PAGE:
Wearing a Scottish kilt, Oak Bay resident John Bernard was the picture of calm as he sat clutching a portfolio of ideas he hoped would impress producers from CBC’s Dragons’ Den TV show Saturday morning.
“I’m a little bit nervous,” he said, surrounded by dozens of entrepreneurs and inventors waiting to audition at the Inn at Laurel Point in Victoria.
They will learn within the next week and a half whether they’ll be invited to pitch their ideas to the dragons in front of the cameras in Toronto, beginning April 12.
The competition is fierce.
Between 3,500 and 4,500 people audition for the show every year. Of those 250 are invited for filming, though only half will appear on the show.
A small number of presenters will come away with a deal with one or more of the wealthy investors, who currently include Kevin O’Leary, Jim Treliving, Arlene Dickinson, Robert Herjavec and Bruce Croxon.
Bernard hopes to be one of the few who get on the show. He planned to pitch a package of 61 concepts and innovations, from reversing oars to an air-powered car motor, that he hoped to sell to the dragons for $5.
“I’m virtually giving (these ideas) to them,” said Bernard, who considers himself the idea man; and the dragons as the means to turn his ideas into reality.
“The first thing Kevin (O’Leary) would say is, ‘How do I make money?’” Bernard said. “Well, Kevin, you’re the expert.”
Just when producers think they’ve seen every type of pitch imaginable, still more creative ideas come through their door.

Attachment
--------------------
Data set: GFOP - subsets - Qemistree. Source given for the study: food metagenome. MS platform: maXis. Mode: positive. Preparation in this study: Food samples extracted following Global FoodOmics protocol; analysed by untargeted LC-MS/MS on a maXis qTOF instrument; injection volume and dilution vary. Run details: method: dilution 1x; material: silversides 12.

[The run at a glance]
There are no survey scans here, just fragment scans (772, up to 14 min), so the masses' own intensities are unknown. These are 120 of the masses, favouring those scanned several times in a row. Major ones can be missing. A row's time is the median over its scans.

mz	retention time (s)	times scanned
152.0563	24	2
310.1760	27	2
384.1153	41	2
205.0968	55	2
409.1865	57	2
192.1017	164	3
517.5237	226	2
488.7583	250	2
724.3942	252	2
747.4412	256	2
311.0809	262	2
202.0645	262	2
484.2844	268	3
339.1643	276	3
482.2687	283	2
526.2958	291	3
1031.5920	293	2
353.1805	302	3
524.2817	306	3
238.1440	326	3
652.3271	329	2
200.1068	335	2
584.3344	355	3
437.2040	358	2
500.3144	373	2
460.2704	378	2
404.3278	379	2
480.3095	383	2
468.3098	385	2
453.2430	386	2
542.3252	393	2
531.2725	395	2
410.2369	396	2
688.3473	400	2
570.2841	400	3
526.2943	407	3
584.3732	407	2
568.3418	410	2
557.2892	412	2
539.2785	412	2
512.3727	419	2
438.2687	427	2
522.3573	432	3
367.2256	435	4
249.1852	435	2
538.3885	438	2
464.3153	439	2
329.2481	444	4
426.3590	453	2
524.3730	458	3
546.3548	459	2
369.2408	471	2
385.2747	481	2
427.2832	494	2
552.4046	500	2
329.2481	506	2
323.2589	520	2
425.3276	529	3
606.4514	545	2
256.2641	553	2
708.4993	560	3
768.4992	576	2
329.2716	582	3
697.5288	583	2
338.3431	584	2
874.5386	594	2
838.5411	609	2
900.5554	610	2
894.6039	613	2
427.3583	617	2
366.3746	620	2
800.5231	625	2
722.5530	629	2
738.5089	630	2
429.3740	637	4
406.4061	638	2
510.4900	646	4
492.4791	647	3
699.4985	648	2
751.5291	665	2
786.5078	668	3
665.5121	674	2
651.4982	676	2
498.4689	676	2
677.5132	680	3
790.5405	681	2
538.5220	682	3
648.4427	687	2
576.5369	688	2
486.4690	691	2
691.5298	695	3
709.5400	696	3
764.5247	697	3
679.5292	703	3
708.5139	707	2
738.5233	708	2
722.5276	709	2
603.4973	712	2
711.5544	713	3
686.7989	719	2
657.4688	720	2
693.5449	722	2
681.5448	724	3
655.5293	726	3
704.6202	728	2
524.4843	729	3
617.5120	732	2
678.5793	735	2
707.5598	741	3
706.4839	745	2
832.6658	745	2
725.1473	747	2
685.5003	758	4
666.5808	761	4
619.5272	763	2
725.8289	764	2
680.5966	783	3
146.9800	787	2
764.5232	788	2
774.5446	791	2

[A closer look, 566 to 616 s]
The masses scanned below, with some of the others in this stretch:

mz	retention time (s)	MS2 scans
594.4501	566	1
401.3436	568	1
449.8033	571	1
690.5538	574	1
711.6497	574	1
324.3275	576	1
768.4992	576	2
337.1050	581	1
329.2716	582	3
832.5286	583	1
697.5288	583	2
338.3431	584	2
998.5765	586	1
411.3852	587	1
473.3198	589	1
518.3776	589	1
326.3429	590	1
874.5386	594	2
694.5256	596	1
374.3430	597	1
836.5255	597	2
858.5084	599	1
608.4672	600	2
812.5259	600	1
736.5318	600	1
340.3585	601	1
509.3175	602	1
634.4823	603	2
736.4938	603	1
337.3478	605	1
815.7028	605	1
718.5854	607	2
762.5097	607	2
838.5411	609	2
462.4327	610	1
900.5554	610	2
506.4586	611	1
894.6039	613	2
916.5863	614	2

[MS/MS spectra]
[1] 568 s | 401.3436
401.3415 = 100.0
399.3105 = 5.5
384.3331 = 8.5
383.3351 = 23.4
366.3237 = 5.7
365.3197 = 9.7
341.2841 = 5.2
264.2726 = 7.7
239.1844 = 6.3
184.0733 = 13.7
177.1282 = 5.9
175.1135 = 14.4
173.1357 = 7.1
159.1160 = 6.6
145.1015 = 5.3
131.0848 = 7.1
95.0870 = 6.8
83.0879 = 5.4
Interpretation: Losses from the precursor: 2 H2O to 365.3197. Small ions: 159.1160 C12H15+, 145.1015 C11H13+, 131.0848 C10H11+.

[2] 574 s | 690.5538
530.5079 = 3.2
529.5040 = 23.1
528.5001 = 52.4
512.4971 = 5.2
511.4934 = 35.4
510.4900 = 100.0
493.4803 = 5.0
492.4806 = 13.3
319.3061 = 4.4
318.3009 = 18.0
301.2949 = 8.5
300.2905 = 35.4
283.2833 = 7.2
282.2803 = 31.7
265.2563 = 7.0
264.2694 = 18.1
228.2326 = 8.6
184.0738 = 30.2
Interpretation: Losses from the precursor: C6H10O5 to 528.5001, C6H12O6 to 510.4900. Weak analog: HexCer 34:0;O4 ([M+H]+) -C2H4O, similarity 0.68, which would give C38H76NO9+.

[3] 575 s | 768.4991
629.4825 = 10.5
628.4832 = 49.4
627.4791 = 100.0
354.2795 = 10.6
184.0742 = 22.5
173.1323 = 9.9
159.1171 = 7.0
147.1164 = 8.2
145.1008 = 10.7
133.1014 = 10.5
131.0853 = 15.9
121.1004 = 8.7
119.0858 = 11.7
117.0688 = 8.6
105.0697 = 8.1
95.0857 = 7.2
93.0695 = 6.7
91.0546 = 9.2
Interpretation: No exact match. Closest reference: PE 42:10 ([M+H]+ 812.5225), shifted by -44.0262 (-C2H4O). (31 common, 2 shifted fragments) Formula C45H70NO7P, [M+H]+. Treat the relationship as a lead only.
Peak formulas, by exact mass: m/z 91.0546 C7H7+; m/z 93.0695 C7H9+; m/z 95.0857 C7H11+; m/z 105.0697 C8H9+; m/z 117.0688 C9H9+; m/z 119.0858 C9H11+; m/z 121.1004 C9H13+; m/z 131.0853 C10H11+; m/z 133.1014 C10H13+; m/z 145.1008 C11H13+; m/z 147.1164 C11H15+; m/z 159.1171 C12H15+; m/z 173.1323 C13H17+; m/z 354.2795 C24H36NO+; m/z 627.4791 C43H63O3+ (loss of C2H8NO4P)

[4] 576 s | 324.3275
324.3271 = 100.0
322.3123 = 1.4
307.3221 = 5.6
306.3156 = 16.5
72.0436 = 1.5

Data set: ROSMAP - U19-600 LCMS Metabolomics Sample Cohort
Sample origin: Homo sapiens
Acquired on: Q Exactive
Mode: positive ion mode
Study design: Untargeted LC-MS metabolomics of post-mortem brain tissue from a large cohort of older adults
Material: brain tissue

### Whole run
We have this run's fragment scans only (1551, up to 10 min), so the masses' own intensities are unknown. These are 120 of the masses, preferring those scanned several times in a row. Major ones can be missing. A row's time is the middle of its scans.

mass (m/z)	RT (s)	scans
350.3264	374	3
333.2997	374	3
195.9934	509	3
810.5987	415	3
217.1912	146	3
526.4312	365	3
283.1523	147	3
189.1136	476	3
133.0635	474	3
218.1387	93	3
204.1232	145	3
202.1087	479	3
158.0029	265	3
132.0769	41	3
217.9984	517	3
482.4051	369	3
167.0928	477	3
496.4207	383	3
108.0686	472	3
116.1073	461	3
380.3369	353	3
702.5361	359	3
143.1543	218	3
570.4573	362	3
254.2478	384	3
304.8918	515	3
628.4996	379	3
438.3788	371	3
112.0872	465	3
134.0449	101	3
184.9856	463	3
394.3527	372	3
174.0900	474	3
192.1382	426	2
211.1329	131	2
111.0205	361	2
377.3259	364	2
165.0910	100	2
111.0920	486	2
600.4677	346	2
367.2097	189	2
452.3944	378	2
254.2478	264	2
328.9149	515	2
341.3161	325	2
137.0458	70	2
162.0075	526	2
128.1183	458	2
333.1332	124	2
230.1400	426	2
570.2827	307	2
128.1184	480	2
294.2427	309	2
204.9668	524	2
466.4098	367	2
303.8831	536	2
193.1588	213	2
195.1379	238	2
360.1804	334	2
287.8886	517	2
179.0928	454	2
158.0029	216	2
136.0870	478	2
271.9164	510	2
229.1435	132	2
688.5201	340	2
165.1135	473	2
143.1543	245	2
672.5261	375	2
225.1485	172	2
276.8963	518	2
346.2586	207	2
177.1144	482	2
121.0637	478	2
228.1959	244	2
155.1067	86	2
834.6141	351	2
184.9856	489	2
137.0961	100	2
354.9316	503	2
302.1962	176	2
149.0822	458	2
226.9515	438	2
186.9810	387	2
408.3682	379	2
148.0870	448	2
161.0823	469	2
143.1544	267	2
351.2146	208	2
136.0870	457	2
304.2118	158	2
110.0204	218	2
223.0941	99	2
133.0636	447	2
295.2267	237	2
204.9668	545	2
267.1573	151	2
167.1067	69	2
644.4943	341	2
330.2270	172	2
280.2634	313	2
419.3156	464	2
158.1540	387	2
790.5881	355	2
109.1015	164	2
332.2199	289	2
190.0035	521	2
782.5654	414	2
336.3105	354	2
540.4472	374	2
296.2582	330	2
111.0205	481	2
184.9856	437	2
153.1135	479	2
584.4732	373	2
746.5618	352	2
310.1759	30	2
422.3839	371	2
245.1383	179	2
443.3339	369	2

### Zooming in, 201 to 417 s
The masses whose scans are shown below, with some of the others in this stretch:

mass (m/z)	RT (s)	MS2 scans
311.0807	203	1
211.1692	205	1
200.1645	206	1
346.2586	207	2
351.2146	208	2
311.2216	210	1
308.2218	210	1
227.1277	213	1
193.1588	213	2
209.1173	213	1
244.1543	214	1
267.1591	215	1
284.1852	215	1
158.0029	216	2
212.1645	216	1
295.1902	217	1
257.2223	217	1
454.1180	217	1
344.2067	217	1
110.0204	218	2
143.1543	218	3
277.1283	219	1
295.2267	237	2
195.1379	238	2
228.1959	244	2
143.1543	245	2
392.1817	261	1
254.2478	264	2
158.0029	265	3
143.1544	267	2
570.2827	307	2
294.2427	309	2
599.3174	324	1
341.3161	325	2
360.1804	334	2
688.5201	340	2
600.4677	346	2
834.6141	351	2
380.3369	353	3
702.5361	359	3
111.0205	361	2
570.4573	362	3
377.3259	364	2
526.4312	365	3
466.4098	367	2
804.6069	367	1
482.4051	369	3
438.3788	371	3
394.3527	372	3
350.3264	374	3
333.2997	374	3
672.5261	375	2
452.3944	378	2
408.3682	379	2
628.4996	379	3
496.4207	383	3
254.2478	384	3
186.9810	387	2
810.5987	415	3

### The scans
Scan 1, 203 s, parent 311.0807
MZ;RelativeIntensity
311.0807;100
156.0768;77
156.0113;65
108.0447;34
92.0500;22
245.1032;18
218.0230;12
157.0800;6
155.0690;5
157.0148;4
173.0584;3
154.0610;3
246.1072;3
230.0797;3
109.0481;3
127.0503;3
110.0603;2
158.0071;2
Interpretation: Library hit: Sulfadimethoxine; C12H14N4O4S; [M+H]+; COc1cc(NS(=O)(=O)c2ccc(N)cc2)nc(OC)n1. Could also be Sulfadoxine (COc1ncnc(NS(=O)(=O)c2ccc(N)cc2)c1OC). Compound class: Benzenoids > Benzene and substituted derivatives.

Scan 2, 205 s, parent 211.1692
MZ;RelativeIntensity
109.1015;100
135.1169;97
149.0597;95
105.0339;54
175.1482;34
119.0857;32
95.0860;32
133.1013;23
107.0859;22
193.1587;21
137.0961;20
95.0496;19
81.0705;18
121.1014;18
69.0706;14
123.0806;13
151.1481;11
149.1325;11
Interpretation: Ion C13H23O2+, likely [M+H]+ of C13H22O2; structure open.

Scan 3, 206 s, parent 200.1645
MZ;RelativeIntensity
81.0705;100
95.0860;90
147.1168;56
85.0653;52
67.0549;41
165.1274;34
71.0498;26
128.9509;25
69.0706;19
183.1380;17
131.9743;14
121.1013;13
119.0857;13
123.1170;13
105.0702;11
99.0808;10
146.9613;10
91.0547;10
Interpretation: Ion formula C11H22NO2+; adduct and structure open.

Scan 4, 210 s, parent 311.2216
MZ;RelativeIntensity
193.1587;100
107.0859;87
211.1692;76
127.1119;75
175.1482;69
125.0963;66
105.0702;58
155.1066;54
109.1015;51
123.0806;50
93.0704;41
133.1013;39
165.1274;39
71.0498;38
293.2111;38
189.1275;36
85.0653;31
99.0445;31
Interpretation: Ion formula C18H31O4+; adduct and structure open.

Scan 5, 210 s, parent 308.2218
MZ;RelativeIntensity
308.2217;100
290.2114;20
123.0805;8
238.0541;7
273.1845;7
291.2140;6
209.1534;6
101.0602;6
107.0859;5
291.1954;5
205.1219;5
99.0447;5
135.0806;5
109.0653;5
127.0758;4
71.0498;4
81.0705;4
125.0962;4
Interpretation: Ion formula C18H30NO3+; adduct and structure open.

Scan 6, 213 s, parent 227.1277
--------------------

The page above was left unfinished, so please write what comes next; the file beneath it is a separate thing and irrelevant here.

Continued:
Season six contestants, who are now appearing on the show on Wednesday nights, stepped up their game.
“There’s every kind of spectacle,” executive producer Tracie Tigh said, from an opera singer to fire eaters to medieval jousting. “Canada is rife with entrepreneurial talent.”
This audition tour is also turning up some incredible talent, said associate producer Amy Bourne. Their stop in Victoria proved no different.
There were painters, musicians and inventors of several unique products, including a supply bag designed with pizza delivery people in mind. Oak Bay resident Graeme Kilshaw hoped his invention of a unique international language would pique producers’ interest.
“I think going into season seven people sort of know what to expect a little bit more,” Bourne said. “So you see the pitchers come in with really high-calibre pitches.”